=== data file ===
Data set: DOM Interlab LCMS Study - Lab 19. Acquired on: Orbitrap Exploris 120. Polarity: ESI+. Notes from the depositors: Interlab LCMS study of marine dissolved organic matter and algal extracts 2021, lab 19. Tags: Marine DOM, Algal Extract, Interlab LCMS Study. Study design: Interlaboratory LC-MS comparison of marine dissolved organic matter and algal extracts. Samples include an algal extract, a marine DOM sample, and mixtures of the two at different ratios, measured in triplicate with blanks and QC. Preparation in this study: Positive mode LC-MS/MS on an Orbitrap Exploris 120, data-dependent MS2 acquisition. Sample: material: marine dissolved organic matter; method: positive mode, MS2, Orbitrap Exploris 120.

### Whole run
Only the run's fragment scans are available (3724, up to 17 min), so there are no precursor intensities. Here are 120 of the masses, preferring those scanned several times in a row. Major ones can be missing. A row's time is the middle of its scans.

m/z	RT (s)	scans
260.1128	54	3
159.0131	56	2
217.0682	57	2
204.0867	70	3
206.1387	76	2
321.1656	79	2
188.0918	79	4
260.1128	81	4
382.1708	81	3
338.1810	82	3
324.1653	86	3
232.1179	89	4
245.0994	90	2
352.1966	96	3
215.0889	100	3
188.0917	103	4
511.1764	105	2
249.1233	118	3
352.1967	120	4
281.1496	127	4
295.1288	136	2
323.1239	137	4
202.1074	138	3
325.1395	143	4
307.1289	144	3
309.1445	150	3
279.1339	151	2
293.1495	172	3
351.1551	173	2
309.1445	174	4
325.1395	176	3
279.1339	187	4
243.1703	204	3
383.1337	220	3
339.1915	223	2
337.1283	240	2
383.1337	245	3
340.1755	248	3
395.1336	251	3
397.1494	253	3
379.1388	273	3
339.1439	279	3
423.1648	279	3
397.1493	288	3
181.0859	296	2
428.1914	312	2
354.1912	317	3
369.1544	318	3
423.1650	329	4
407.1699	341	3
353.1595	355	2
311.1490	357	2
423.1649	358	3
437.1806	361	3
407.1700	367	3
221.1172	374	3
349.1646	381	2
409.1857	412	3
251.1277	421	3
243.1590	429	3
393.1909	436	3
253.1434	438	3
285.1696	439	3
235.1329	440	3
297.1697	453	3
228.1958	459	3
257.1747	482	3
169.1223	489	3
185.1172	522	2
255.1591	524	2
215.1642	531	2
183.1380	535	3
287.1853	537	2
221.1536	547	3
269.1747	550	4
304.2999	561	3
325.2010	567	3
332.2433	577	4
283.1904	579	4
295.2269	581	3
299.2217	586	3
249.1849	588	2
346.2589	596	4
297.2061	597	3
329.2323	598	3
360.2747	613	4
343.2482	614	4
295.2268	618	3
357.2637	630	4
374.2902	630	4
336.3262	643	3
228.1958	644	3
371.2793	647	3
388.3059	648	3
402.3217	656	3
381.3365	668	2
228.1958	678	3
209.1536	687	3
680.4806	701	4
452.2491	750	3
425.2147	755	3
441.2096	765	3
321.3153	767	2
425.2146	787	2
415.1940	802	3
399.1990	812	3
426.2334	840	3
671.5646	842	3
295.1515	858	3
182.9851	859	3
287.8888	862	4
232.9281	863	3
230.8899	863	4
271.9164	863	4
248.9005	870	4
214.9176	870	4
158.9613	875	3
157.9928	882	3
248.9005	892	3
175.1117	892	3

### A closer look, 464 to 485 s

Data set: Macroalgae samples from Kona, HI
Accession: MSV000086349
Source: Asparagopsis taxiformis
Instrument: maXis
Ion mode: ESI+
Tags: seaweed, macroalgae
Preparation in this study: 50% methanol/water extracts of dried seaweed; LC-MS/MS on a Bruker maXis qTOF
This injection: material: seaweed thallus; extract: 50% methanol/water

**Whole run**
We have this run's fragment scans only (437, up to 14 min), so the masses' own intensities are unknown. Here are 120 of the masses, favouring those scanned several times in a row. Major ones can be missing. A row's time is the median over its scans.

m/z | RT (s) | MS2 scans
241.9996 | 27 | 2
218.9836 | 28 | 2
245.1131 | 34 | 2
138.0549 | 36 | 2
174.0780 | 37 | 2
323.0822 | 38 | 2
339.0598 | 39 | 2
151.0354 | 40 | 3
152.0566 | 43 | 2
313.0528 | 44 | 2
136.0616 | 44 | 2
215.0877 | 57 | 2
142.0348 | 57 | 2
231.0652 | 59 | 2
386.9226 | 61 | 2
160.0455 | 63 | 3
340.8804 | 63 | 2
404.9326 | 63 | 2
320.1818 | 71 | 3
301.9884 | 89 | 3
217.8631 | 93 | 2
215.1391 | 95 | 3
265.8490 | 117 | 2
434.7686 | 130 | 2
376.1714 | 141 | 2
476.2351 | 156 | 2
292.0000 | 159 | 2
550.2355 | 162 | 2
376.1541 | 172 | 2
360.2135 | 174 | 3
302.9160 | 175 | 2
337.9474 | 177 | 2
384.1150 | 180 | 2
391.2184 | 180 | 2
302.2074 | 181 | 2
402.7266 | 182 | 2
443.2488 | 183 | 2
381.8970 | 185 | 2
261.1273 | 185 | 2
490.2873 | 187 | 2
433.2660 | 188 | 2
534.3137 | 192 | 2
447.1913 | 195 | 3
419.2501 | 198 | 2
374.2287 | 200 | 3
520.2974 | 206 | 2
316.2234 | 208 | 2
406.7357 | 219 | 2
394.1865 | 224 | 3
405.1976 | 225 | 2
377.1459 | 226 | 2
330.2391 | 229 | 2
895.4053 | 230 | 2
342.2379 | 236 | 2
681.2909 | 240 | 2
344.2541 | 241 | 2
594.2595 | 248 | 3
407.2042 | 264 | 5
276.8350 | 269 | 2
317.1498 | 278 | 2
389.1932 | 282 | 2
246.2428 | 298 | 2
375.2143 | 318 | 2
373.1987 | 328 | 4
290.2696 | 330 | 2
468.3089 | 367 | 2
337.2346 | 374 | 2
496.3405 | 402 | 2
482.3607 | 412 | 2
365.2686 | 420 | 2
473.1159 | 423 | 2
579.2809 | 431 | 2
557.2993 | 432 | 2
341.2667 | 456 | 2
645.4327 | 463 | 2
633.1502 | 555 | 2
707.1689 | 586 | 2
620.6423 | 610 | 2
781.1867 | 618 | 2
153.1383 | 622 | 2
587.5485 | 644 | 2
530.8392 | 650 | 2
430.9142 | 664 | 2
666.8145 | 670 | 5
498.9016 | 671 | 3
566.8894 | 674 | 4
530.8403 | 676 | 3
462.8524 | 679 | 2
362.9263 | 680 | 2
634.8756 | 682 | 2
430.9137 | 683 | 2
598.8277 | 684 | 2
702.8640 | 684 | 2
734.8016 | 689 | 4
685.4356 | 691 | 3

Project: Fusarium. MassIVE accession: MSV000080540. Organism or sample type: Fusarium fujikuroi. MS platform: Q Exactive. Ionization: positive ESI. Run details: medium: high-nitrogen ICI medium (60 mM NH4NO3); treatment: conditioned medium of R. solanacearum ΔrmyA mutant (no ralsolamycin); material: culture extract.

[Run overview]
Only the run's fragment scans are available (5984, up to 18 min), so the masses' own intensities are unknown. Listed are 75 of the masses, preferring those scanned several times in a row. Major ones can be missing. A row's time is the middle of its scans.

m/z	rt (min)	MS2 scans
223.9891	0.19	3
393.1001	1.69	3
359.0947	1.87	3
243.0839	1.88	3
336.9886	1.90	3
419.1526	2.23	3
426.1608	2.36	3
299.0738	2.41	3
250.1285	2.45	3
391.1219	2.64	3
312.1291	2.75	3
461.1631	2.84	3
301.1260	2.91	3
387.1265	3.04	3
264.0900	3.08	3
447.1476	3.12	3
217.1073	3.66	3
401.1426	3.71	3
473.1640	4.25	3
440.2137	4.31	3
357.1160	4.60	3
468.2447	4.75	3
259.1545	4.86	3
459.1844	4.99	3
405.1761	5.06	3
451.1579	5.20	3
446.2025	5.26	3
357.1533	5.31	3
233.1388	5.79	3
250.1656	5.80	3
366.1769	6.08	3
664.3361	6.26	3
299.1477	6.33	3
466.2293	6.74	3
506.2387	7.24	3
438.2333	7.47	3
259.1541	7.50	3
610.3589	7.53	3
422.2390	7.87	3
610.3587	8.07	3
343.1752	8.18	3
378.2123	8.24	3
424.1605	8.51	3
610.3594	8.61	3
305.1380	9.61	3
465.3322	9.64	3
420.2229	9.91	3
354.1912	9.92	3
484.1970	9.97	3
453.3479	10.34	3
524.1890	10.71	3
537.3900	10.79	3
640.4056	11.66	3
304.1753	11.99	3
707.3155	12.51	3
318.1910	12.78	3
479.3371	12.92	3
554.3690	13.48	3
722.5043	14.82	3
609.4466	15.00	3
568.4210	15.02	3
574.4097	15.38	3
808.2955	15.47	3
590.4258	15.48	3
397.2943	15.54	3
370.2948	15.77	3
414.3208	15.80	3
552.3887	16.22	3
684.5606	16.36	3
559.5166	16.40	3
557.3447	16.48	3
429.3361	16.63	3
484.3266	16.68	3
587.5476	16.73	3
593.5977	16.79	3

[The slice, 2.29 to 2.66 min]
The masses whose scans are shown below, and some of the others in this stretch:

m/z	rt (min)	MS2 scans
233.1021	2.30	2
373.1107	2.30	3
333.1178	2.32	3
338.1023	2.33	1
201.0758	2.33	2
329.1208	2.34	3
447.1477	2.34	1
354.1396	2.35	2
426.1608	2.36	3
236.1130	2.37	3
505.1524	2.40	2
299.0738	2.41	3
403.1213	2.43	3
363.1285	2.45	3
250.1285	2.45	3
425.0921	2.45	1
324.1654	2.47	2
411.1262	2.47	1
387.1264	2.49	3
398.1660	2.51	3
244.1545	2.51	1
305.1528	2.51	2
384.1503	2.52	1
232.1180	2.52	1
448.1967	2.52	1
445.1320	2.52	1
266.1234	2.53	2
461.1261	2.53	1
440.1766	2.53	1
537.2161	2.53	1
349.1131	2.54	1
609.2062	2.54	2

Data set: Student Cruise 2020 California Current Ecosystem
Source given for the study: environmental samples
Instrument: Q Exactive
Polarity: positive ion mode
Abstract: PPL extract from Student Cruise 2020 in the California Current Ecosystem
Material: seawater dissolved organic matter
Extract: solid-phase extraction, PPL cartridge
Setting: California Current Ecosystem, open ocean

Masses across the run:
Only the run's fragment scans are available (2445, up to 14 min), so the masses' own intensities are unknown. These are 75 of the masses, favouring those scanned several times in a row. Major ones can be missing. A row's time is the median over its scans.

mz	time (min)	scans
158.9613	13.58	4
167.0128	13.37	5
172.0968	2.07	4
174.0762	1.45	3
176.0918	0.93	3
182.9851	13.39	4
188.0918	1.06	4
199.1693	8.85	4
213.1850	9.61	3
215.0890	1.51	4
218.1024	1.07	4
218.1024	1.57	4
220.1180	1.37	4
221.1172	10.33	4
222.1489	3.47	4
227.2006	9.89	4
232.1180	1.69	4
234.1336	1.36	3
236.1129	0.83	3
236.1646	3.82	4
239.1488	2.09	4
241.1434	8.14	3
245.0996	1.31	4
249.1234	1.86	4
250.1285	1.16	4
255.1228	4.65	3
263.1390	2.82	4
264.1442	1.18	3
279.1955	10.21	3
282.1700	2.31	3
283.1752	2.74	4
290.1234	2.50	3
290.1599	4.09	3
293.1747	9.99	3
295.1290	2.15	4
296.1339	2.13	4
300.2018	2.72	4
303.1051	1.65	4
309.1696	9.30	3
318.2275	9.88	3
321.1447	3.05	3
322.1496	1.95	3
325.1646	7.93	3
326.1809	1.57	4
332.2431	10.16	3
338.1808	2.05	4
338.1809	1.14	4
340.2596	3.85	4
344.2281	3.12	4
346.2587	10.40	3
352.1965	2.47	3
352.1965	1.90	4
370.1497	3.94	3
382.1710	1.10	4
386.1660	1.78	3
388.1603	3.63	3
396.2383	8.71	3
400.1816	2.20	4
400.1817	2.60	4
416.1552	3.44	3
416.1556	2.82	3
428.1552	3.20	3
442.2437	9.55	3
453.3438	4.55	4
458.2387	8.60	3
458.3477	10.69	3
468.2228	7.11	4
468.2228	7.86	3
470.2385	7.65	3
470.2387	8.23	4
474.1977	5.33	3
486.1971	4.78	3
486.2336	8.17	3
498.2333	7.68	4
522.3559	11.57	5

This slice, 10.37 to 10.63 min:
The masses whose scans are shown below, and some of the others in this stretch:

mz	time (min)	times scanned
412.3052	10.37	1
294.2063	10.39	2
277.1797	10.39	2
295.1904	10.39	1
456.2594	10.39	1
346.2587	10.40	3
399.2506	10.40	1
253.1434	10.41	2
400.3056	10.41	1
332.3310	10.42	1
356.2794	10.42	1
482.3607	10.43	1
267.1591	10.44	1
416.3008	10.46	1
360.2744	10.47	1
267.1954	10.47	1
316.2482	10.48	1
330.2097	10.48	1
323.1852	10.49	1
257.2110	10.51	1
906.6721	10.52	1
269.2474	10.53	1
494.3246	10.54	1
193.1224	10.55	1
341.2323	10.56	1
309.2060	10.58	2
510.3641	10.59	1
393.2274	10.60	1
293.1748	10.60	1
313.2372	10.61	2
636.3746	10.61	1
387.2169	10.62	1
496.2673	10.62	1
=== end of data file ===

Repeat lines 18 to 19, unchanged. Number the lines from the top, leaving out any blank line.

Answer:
352.1966	96	3
215.0889	100	3